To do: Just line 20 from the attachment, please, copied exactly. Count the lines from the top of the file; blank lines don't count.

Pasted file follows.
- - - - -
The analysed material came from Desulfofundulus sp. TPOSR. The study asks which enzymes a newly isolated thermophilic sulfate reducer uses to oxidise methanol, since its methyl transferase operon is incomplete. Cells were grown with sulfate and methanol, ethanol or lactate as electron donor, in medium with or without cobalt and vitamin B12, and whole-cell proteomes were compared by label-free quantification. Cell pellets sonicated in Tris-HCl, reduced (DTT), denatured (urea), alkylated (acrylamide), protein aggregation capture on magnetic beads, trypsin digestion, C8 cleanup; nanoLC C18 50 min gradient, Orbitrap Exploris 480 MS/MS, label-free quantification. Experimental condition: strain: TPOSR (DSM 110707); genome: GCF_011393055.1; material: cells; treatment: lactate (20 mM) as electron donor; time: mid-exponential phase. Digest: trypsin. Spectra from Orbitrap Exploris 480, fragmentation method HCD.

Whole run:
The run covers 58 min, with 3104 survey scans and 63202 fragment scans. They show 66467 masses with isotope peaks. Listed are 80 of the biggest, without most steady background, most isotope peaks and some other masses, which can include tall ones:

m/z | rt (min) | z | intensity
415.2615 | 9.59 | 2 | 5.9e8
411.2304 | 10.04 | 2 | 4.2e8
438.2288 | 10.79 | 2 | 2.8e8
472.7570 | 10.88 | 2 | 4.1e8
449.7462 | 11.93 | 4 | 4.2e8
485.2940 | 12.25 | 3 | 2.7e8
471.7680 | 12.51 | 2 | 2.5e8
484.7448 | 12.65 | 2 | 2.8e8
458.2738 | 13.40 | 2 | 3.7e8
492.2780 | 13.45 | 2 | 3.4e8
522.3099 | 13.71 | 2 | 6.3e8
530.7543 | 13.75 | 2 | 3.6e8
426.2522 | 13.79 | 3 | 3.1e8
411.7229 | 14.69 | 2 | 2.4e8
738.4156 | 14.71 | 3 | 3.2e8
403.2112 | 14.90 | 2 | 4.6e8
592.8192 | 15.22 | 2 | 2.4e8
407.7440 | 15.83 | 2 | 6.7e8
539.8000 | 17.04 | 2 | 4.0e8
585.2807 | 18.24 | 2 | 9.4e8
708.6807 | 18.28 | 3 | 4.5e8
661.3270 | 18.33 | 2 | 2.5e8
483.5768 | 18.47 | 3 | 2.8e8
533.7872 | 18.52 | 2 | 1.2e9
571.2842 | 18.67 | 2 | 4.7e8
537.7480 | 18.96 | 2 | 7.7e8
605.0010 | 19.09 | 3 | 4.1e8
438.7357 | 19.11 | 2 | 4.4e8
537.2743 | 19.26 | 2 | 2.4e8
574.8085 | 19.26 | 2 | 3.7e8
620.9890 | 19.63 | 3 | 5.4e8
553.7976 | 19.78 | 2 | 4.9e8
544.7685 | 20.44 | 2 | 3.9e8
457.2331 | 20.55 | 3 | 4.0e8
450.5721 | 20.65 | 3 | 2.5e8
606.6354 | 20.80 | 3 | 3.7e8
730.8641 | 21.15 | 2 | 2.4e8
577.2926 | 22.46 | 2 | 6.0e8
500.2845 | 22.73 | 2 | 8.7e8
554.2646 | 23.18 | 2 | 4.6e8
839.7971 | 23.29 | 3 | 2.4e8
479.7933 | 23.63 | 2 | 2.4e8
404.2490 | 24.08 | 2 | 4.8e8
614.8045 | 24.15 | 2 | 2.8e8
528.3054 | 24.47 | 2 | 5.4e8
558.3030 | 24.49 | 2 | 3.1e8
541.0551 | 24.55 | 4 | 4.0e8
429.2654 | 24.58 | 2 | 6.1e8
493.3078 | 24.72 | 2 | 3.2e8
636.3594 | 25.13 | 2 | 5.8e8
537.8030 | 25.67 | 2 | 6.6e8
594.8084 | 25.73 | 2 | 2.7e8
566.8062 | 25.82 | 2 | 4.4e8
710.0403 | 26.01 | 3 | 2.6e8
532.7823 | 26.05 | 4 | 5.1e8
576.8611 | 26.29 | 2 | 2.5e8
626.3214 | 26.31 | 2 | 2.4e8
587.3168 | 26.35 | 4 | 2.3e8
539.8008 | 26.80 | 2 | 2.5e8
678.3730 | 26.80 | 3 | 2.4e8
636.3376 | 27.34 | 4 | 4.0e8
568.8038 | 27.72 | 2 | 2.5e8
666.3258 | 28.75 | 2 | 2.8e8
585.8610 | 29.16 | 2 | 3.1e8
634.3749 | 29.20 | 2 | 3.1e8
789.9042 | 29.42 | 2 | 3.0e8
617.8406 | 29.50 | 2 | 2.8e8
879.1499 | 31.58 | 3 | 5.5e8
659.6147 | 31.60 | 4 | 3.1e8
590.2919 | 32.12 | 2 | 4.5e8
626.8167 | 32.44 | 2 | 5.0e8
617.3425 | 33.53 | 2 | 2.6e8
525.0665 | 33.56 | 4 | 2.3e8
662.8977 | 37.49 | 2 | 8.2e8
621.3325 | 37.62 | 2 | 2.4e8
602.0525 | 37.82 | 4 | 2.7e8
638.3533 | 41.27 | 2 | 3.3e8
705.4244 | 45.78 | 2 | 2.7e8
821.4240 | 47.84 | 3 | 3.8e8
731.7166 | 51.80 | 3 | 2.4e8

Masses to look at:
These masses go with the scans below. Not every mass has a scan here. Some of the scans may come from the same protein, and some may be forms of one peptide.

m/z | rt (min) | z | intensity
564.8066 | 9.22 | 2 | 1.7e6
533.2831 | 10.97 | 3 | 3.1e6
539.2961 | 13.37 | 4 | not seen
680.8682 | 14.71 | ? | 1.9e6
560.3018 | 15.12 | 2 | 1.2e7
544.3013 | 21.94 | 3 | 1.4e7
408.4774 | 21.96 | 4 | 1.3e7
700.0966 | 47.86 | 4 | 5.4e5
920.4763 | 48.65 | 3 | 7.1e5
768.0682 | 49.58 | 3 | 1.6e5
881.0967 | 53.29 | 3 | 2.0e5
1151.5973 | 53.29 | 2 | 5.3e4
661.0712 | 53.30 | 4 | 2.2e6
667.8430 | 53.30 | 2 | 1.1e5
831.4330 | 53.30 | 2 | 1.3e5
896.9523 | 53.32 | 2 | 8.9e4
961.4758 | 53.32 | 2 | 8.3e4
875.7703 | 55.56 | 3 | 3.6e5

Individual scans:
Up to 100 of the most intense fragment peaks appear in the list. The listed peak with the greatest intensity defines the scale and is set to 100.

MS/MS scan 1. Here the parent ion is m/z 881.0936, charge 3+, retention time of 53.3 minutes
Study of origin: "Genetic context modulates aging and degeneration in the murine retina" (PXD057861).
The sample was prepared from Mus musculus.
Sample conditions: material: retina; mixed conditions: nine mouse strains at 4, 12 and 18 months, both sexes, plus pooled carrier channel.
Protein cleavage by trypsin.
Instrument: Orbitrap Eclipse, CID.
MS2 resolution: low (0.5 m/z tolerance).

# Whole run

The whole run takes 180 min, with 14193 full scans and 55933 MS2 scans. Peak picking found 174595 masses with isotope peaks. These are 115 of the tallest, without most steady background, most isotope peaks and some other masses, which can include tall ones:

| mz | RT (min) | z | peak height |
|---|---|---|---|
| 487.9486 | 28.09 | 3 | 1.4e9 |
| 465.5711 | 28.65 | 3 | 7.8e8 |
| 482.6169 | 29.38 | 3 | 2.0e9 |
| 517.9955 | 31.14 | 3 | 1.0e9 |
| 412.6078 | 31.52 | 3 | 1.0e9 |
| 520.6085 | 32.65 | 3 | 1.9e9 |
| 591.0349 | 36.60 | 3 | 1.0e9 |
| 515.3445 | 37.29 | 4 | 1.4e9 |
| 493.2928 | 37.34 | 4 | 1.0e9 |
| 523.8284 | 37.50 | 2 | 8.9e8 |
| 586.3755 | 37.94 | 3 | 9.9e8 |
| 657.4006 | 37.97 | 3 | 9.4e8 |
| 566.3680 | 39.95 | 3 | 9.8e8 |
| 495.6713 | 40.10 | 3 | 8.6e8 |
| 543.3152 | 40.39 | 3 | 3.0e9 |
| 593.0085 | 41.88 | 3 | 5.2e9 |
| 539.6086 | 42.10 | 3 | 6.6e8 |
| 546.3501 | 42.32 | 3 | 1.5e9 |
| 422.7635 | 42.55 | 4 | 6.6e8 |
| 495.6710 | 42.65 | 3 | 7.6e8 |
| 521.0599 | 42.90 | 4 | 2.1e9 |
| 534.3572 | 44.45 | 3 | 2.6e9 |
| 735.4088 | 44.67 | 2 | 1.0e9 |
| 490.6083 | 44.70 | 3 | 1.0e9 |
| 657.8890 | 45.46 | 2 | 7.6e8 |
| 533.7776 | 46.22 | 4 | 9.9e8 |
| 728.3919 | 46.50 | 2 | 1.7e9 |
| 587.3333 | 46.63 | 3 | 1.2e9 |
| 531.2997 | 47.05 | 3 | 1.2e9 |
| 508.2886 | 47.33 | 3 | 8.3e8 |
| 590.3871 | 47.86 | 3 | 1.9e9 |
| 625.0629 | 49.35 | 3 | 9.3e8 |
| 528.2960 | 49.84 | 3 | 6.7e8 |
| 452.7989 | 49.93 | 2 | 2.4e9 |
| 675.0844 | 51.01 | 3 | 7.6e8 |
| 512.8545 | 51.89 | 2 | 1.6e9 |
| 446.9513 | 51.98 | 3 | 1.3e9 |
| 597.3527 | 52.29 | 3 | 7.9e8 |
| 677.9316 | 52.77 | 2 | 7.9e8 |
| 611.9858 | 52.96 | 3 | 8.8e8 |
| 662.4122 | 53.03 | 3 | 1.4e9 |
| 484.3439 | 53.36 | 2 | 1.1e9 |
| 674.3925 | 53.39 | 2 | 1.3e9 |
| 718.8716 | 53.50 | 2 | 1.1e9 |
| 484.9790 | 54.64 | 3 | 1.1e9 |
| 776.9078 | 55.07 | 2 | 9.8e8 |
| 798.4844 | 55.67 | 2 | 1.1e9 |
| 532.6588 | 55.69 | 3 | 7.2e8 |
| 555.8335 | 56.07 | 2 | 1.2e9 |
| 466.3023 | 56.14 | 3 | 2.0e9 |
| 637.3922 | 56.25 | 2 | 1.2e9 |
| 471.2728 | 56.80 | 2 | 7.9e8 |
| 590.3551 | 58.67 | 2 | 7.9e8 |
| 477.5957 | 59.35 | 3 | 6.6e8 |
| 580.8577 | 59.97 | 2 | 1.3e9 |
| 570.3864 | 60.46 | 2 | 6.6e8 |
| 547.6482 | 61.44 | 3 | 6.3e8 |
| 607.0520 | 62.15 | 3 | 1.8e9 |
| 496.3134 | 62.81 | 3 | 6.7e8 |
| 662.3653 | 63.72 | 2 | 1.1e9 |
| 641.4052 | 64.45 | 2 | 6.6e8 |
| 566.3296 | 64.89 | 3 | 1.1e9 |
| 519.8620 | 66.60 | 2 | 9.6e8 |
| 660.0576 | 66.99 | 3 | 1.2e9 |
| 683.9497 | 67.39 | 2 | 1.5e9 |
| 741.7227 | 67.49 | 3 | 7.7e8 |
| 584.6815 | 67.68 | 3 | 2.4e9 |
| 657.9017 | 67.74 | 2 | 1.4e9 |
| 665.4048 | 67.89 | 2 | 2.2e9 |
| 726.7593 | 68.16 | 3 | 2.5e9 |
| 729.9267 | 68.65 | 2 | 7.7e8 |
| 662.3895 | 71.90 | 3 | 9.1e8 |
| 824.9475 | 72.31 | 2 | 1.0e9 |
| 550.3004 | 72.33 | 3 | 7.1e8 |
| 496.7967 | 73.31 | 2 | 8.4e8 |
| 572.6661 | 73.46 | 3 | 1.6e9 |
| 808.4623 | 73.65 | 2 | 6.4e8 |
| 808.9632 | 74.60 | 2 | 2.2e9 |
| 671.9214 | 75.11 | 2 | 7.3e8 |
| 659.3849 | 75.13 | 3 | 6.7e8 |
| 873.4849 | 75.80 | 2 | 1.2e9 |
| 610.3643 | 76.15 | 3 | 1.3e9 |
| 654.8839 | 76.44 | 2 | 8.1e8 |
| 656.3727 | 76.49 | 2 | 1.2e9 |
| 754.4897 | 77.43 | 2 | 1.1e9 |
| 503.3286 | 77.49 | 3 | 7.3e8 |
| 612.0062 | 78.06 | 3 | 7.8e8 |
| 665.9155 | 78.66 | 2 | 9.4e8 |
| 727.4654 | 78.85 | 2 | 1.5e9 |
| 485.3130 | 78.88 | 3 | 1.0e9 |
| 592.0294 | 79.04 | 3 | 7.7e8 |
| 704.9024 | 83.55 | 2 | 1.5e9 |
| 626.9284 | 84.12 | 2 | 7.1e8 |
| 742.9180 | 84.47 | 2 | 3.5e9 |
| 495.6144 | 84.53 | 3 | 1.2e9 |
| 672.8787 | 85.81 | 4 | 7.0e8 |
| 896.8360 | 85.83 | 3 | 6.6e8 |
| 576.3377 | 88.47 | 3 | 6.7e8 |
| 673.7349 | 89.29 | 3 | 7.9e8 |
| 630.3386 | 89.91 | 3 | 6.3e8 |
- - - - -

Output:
403.2112 | 14.90 | 2 | 4.6e8